In celebration of Canada, discover the ingredients that are grown and harvested in Canada and shared with the rest of the world.
Red Fife Wheat
This grain variety was brought to Canada from Scotland by David Fife, who farmed in the 1840s north of Belleville, Ontario. By the 1870s, Red Fife became the dominant wheat variety used by millers and bakers throughout Canada, creating the taste of bread in the decades after Confederation. Its adaptability to the unique climate of Western Canada meant that Red Fife wheat would play a key role to settlement in the prairies.
Prince Edward Island (P.E.I) Potatoes
Russet, white, red and yellow potatoes are famous across Canada and around the world. Prince Edward Islanders have been growing potatoes since the late 1700s. They are superior because of the province’s ideal growing conditions, which includes a red, sandy soil that is rich in iron. The tiny province produces over one million tonnes of the tuber per year.
Is there anything more Canadian than maple syrup? The skill of collecting and processing the sweet sap of the sugar maple was known and valued by the Indigenous peoples long before the arrival of European settlers. “Sugaring time,” is that brief confluence between winter and spring when the snow begins to melt and sap begins to flow in the maple groves. As one of Canada’s iconic food identities, the nation produces 75 percent of the world’s output, of which, 91 percent is produced in Quebec. Other maple syrup producing regions include the provinces of Ontario, New Brunswick, Prince Edward Island and Nova Scotia. Today, Canadian maple syrup is exported to approximately 50 countries, including the United States which is the primary importer.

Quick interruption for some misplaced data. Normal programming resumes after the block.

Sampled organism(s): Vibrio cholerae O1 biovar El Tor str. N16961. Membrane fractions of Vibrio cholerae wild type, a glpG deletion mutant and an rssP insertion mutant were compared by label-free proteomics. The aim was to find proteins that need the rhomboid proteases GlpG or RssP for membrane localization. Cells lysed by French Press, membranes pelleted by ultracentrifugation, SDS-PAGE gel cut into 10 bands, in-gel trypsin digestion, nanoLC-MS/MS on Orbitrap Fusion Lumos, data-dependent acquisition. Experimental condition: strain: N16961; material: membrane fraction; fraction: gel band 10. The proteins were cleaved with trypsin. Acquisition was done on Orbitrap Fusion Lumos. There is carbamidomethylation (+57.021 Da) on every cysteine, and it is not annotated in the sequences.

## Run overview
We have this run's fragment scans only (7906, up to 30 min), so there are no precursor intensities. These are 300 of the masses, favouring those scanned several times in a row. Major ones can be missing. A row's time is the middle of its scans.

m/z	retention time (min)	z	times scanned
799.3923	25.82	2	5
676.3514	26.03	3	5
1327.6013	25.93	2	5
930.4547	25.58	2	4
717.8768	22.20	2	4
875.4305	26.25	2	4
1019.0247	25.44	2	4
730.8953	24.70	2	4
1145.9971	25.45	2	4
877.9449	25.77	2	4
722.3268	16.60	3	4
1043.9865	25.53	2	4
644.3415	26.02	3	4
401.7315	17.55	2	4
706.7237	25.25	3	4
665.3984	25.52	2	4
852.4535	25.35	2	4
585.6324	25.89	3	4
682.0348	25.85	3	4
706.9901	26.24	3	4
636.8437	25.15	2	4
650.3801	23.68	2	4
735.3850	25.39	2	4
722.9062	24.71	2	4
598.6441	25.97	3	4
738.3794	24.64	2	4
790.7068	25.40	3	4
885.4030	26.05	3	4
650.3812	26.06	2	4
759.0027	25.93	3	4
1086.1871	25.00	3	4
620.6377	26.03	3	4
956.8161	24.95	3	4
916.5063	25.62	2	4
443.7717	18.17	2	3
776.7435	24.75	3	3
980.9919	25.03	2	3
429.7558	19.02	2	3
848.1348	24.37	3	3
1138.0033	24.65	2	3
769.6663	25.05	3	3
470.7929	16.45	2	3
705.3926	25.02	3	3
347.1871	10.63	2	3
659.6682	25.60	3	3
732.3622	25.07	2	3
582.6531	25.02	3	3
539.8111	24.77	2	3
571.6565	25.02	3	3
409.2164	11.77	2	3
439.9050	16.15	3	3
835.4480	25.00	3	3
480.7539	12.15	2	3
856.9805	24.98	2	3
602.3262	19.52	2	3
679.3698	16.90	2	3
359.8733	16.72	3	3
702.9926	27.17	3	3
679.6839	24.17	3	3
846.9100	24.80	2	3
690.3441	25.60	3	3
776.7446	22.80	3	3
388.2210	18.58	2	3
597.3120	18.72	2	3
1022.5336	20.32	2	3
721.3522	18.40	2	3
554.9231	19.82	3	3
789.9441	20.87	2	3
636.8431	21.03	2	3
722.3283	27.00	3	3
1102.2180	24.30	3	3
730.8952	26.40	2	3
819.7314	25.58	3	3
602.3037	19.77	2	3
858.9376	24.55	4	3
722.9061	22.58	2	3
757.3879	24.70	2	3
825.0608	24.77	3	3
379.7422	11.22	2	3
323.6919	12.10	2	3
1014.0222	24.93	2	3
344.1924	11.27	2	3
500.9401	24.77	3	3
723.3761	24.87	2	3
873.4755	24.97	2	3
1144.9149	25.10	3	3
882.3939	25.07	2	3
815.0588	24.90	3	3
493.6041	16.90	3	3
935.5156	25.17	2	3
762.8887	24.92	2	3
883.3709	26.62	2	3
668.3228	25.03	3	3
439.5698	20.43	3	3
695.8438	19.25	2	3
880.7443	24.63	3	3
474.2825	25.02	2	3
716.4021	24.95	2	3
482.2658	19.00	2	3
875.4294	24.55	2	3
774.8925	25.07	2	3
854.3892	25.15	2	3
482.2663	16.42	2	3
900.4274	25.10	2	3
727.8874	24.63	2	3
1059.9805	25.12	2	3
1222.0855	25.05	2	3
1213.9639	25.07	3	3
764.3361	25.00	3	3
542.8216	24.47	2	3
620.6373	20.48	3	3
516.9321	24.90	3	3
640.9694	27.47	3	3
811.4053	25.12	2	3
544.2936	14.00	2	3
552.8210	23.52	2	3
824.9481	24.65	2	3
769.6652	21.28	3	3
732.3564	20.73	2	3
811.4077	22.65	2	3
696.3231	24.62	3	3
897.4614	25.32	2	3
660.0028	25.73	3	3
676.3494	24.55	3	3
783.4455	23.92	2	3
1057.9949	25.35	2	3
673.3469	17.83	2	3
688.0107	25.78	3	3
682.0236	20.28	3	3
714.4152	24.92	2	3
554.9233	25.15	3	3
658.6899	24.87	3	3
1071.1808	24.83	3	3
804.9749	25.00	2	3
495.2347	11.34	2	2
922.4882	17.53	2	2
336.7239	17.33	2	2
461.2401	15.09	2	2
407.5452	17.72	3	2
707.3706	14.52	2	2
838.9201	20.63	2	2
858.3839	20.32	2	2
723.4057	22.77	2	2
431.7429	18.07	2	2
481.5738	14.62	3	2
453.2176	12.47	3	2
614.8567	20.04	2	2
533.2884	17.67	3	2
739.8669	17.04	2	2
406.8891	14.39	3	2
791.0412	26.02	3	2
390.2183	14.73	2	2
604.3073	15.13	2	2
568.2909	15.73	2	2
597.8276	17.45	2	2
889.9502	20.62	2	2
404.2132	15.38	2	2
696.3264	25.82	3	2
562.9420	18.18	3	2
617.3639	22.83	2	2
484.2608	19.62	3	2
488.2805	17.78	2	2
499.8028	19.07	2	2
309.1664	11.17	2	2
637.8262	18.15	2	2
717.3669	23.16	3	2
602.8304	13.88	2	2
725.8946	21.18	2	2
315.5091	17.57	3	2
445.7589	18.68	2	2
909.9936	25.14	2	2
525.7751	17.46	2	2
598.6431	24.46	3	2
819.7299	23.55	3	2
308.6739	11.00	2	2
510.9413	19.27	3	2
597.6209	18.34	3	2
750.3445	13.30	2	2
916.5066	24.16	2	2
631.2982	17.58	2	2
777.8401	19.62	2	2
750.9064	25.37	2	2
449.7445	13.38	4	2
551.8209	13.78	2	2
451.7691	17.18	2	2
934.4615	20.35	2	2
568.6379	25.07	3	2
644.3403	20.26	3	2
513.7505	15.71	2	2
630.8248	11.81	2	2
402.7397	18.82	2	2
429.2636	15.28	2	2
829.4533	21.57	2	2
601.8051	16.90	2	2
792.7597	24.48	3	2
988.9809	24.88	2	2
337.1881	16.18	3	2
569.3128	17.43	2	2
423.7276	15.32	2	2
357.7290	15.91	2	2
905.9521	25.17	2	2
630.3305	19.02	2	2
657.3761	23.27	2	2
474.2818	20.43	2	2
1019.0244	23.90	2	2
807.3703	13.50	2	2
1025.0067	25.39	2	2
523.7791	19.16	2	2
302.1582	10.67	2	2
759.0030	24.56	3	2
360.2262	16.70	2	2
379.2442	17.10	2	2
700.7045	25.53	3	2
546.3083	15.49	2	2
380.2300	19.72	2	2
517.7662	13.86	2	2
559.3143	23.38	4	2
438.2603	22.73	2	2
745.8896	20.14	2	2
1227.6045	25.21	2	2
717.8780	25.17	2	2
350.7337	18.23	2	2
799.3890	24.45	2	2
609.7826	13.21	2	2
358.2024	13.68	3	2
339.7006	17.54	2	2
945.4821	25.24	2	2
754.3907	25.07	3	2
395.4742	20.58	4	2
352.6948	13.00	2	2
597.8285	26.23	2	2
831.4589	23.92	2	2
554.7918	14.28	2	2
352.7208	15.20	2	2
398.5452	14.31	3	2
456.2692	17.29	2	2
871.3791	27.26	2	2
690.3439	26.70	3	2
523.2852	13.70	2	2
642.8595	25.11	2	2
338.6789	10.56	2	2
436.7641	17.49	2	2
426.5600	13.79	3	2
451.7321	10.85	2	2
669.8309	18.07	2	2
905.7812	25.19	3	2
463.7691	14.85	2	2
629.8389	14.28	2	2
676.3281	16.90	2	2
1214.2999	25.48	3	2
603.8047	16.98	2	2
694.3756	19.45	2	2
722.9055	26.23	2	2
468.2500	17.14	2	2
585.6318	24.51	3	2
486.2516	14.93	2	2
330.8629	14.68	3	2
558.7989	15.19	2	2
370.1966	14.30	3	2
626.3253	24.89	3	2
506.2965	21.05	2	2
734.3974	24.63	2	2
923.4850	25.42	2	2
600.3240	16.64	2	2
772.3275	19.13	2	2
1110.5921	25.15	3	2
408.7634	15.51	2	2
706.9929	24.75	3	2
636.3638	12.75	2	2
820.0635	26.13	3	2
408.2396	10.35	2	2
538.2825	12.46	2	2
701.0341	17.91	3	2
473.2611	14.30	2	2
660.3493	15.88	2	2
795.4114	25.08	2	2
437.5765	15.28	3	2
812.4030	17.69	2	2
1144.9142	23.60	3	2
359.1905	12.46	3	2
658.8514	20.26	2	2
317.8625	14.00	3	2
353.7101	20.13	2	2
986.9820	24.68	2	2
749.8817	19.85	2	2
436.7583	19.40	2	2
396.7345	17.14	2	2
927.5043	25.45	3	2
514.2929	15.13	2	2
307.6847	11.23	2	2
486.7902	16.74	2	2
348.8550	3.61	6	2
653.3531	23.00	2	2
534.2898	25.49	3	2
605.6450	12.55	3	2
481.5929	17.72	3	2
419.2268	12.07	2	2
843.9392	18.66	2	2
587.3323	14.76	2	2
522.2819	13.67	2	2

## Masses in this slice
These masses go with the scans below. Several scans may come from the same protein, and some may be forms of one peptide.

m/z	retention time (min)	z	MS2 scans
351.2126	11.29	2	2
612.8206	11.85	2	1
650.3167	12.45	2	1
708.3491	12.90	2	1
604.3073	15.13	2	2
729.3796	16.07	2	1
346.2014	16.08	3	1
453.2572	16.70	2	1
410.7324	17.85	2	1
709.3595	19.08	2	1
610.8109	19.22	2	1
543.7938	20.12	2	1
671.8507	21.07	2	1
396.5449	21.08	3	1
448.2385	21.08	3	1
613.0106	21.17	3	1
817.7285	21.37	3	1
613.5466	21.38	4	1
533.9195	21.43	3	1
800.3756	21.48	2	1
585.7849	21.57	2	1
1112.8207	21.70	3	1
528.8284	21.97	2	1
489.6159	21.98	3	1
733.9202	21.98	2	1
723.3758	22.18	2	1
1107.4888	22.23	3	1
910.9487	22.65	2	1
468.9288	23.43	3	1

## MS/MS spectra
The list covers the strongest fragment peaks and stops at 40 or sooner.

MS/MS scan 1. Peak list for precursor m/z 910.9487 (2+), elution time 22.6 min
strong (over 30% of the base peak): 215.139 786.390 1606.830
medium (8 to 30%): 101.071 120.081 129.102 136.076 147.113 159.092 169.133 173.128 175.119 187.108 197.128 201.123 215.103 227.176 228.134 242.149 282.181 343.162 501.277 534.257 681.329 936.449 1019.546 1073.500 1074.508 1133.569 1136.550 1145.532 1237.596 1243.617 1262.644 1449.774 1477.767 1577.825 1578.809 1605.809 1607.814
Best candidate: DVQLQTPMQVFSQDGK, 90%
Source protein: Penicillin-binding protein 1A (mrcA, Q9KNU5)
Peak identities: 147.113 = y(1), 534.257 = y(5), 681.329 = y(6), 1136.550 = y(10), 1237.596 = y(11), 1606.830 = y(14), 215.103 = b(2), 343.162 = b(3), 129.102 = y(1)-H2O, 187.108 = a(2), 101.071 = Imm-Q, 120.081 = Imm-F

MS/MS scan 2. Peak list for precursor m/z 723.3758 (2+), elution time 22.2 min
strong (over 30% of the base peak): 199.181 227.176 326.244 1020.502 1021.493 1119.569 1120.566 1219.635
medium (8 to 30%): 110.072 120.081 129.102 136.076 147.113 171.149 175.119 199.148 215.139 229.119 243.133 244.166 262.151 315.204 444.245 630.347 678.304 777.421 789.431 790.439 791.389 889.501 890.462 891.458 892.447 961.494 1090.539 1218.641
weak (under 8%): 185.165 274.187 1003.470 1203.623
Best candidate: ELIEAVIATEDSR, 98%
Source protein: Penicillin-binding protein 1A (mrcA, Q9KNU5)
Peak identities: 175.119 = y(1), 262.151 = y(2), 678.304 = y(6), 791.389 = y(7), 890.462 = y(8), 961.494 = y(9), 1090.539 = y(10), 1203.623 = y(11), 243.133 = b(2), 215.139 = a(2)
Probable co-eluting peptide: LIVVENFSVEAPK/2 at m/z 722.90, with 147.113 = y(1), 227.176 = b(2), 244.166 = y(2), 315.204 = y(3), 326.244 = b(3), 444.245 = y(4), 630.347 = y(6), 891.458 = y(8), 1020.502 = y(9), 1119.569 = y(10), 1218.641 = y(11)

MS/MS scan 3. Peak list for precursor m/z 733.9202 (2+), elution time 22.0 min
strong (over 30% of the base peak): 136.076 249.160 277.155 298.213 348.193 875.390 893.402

Canada is the world’s largest producer and exporter of wild blueberries, also known as “lowbush blueberries,” mostly grown in the Saguenay-Lac-Saint-Jean region of Quebec. The total harvest weighs-in at 100 million kilograms per year.
Saskatchewan is the world’s largest exporter of green lentils and yields 2 million tonnes annually – about 95 percent of Canada’s lentil production. India, Turkey and Bangladesh purchase half of Canada’s harvest. This nutritious little legume grows in pods and is one of the oldest cultivated crops on earth.
Canada is the largest exporter and the second largest producer of mustard seed in the world accounting for 80 percent of total global exports of the seed. And Cabri, Saskatchewan is responsible for a significant portion of those exports. Canada’s climate provides ideal growing conditions for the spicy crop. Mustard’s versatility is a good friend to the farmer, given that it interrupts pest cycles and when grown as a crop cover, and replenishes the nutrients in depleted soil. On average, mustard plants produce up to 450 kilograms of seeds per acre and all parts of the mustard plant are edible, including the leaves, seeds and flowers.
Minomiin – or wild rice, as it is more commonly known –was once the main food source for many First Nations. Much of today’s wild rice harvest is still done by Indigenous peoples from heirloom strands. Wild rice is not a rice at all, but the seed of four species of aquatic grasses forming genus Zizania. It grows in the shallow lakes and rivers of Saskatchewan, Manitoba and northwestern Ontario. Canadian harvests focus on rice grown organically in natural bodies of water. Wild rice is a challenging crop to grow and is not suitable for large-scale production, making it the most expensive type of rice.
Oh Canada. Gratitude for your deep-rooted ingredients that present a diverse portrait of your edible landscape.